It was the summer holidays. I remember that clearly, because we had days of indolence and sun. It might have been a Saturday morning. We had lunches packed by our families, and we were going on a hike for the day. We never said that we were going to go and look at the Hanging Tree. I think that our families were simply happy to get rid of us for the day. Bored ten year olds can be very irksome, believe me.
The weather had been fine. I can’t remember rainy days from my childhood. I guess that I spent those indoors, doing something interesting, like tormenting my kid sister. It’s funny how the summers are always sunnier in our memories.
We got to the Tree before lunch-time, although we had already dipped into our rations by then, fearless explorers that we were. Penguin biscuits and orange Cresta – it’s frothy, maaan.
The Tree stood alone at the end of a field. Beyond, there was open scrubland on which a few sheep grazed. A small hedge ran near the base of the Tree.
The Tree towered over us, and the rest of the landscape, half-white, half-green, half-dead. It did not look too scary in the sunshine. But neither of us would have liked to have returned during the witching hour.
Where the Tree had almost split in two there was a hollow inside, darker than the rest of the tree, and smelling of damp and darkness.
We dared each other to climb into the hollow. We could not see how far down it went. Neither of us had the courage.
The sun was directly overhead, beating down on us. The walk had made us tired. We sat down, with our backs to the tree. I think that I teased James about his name. I always teased James about his name, I could not get my head around the spelling. I always said that his name should be pronounced ‘Jah-Mess’. He didn’t find it funny.
I think that we must have fallen asleep. When I awoke, the sun was no longer directly overhead. I got up, stretching and yawning. I looked to where James should have been, but he was not there.
At first I did not worry. I thought that he was playing a game with me. So I looked for him – inside the tree, behind the hedge, crouching down in the long grass. There was nowhere else to hide.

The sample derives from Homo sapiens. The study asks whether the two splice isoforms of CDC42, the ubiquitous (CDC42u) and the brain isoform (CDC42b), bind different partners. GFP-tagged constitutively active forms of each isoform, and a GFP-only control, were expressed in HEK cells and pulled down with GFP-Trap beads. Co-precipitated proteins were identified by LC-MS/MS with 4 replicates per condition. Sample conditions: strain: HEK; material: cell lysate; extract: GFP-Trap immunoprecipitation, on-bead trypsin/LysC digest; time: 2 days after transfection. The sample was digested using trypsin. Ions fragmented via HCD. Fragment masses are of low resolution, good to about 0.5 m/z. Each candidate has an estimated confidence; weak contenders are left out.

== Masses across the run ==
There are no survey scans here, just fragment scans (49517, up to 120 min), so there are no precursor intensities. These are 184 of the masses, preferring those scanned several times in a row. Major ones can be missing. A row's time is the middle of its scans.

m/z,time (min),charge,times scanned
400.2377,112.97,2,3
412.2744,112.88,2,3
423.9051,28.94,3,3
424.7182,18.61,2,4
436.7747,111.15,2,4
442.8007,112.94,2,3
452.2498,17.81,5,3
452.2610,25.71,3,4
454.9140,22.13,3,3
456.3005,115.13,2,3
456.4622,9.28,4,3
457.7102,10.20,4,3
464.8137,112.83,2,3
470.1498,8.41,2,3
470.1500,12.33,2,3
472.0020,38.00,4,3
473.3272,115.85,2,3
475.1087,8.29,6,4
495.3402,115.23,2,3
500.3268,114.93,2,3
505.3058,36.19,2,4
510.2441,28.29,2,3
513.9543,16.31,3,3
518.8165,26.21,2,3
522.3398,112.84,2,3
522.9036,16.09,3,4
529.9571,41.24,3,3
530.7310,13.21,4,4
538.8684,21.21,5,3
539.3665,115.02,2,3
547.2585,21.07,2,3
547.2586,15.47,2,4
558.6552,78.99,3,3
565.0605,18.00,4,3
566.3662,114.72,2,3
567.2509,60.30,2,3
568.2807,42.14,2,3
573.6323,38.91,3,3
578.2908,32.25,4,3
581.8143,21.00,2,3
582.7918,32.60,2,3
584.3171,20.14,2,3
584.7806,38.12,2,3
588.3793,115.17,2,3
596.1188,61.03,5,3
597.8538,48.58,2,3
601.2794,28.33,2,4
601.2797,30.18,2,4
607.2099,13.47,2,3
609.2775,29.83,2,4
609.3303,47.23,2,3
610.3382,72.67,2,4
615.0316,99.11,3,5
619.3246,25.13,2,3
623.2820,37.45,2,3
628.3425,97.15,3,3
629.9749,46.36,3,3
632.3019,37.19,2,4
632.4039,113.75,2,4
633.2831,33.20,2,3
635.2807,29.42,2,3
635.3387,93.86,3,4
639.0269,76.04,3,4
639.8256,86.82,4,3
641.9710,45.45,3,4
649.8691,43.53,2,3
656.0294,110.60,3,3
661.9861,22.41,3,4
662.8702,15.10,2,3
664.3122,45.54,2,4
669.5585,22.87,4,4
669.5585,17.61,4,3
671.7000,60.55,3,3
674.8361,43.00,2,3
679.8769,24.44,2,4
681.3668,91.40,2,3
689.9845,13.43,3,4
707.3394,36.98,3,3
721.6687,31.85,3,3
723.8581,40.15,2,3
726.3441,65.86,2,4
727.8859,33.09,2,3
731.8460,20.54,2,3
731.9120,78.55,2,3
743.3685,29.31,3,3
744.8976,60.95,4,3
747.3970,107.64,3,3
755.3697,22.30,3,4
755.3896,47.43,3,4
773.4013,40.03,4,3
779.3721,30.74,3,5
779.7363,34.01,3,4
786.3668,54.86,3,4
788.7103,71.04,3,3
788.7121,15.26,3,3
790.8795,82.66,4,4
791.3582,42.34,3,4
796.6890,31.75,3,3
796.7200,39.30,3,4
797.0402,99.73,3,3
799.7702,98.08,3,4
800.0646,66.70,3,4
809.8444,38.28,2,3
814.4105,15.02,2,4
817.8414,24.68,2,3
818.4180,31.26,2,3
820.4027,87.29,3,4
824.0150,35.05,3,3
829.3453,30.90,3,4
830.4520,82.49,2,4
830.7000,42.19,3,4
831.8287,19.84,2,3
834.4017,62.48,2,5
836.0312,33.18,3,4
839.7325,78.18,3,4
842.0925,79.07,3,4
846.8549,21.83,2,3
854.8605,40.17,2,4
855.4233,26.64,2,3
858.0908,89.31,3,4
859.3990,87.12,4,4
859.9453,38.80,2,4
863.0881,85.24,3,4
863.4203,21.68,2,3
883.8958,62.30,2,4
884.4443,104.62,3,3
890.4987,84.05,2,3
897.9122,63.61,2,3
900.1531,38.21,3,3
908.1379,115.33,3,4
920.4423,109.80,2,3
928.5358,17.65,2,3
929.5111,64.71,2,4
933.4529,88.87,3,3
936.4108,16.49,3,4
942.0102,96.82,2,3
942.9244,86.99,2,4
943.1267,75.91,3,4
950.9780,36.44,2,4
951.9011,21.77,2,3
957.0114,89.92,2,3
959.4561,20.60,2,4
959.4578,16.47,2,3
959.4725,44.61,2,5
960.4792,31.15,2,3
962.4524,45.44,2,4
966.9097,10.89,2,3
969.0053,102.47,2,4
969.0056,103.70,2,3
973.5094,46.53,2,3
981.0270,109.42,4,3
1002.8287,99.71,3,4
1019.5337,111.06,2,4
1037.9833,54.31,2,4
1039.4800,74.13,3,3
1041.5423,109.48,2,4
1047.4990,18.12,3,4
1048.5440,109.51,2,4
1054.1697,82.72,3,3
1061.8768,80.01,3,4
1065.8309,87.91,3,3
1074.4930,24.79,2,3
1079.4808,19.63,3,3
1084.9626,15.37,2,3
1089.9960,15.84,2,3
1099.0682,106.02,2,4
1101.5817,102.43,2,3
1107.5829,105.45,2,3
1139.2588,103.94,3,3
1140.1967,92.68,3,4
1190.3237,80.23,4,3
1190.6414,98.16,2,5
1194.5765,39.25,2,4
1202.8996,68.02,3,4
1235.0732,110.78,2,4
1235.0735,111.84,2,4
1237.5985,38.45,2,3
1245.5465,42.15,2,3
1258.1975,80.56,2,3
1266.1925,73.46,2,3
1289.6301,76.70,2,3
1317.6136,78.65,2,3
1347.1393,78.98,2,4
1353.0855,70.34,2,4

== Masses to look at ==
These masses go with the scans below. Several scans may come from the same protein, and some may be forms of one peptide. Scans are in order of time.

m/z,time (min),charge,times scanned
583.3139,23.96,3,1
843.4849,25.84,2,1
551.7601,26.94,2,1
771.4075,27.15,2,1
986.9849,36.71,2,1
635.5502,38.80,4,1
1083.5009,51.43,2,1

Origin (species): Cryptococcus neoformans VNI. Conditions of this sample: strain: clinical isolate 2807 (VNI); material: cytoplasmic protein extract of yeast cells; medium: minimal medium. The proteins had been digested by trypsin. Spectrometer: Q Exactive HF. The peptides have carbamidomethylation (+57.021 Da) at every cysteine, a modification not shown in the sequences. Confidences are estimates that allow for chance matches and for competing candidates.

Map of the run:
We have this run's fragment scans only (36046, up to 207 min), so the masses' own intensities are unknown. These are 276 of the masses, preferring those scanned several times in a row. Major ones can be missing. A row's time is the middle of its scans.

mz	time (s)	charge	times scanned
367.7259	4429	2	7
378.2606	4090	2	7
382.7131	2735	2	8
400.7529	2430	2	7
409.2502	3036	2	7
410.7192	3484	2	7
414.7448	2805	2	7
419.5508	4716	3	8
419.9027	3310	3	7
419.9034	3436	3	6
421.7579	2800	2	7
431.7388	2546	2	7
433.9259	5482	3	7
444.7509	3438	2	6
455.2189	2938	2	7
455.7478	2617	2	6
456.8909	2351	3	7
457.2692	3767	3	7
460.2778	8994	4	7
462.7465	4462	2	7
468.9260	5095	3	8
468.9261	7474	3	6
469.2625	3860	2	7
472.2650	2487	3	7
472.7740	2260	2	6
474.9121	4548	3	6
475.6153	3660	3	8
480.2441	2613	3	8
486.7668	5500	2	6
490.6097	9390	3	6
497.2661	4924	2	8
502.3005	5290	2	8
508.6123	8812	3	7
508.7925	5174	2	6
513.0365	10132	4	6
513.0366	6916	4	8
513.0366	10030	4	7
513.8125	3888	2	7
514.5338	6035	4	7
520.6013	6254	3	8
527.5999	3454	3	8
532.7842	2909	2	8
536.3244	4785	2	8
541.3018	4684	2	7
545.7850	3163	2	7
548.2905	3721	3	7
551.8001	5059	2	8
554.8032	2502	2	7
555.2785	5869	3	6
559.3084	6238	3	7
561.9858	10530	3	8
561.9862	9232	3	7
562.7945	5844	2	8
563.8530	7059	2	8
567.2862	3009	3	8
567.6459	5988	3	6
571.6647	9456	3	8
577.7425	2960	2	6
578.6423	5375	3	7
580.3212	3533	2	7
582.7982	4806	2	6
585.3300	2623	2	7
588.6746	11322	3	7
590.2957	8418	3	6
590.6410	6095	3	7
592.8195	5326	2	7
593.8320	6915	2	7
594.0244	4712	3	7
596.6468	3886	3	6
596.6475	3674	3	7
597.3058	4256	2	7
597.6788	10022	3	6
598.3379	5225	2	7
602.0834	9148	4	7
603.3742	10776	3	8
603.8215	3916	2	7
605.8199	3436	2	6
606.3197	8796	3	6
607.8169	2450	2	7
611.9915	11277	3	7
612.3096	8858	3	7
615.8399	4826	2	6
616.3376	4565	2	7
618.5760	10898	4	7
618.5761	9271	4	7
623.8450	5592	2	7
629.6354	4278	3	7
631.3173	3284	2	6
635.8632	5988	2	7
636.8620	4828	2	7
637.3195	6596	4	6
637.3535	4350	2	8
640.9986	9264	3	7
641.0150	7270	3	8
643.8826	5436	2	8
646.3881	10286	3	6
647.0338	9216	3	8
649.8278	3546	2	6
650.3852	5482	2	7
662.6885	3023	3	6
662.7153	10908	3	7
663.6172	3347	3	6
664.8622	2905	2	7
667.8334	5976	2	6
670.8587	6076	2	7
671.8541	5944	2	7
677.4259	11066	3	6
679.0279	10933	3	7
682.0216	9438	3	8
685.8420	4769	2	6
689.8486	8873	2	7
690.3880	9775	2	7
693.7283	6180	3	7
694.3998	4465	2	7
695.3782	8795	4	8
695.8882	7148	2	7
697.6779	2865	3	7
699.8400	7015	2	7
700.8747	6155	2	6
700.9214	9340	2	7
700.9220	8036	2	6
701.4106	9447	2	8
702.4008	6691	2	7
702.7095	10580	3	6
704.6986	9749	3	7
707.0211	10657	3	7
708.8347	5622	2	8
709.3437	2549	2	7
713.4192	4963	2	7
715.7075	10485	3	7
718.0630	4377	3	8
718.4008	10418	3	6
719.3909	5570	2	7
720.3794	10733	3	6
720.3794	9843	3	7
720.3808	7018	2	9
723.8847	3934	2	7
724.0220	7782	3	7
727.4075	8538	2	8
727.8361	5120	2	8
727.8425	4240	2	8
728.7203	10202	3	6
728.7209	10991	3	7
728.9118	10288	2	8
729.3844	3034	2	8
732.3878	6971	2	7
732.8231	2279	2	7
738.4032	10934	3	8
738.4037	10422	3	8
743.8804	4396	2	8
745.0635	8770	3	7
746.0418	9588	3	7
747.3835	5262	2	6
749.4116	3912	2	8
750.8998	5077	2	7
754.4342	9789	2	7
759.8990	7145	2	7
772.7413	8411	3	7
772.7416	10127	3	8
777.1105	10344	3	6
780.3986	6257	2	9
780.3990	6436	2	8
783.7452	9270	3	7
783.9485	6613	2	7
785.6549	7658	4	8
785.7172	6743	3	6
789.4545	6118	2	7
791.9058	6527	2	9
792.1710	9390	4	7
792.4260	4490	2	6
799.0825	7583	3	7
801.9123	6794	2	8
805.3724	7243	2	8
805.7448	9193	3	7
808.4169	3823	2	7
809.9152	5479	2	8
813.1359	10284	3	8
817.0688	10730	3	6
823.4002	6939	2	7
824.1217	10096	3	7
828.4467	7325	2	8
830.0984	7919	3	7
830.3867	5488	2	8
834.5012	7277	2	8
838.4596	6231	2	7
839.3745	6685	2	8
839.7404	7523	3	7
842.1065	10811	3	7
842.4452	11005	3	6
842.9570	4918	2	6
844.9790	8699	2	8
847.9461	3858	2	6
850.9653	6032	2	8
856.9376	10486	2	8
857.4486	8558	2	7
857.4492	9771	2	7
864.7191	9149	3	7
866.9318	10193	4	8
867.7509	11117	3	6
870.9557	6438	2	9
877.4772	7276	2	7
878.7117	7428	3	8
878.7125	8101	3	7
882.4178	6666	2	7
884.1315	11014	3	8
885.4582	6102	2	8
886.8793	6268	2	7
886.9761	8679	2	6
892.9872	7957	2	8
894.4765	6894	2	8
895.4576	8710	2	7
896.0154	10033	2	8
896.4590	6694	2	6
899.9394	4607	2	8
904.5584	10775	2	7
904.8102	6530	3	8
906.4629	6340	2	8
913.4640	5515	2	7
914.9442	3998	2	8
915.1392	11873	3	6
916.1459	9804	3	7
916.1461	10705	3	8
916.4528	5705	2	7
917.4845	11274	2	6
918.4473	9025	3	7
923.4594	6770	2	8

I called his name – his real name, not Jah-Mess – but he did not come. I began to get scared. He would surely not have left me there, and gone home by himself?
I shouted for an hour or so, until I could shout no more. But all I succeeded in doing was getting some sheep to run away from me. In the end, I had to walk home by myself, hoping that James was playing a trick on me, knowing that he wasn’t.
By the time that I arrived home it was late, and it was already well past the time that I was supposed to have got back for. So I was already in trouble. But that was not the worst part of it. The worst part was telling my family that I thought that James was missing. My family rang James’s family (I can’t recall their surname any more. Does this make me a bad person?) James’s family rang the police. The police came around to interview me. It was dark, and very late, by the time that I got to bed, only to lie there and not sleep. I don’t remember anything else about that evening. My family never let me go for walks out across the fields again.
I never saw James again. No trace of him was ever found. Nowadays, I know what people believe happened to him. I was lucky that it was not me. But we were more innocent back then. We did not worry about such things. Children played outdoors, instead of a computer screen. We left our houses unlocked (well, we had far fewer possessions to nick).
James’s family moved away before the year was out. I haven’t seen them since, either.
I stayed in the area. I’ve just earned enough money from my writing to purchase the land on which stands the old Hanging Tree.
Here I am, standing in the field, staring at the Hanging Tree. It is midday. It is exactly thirty years since I was here last.
I walk slowly towards the tree. I’ve got all day. As I walk, I pull the ripcord on my chainsaw.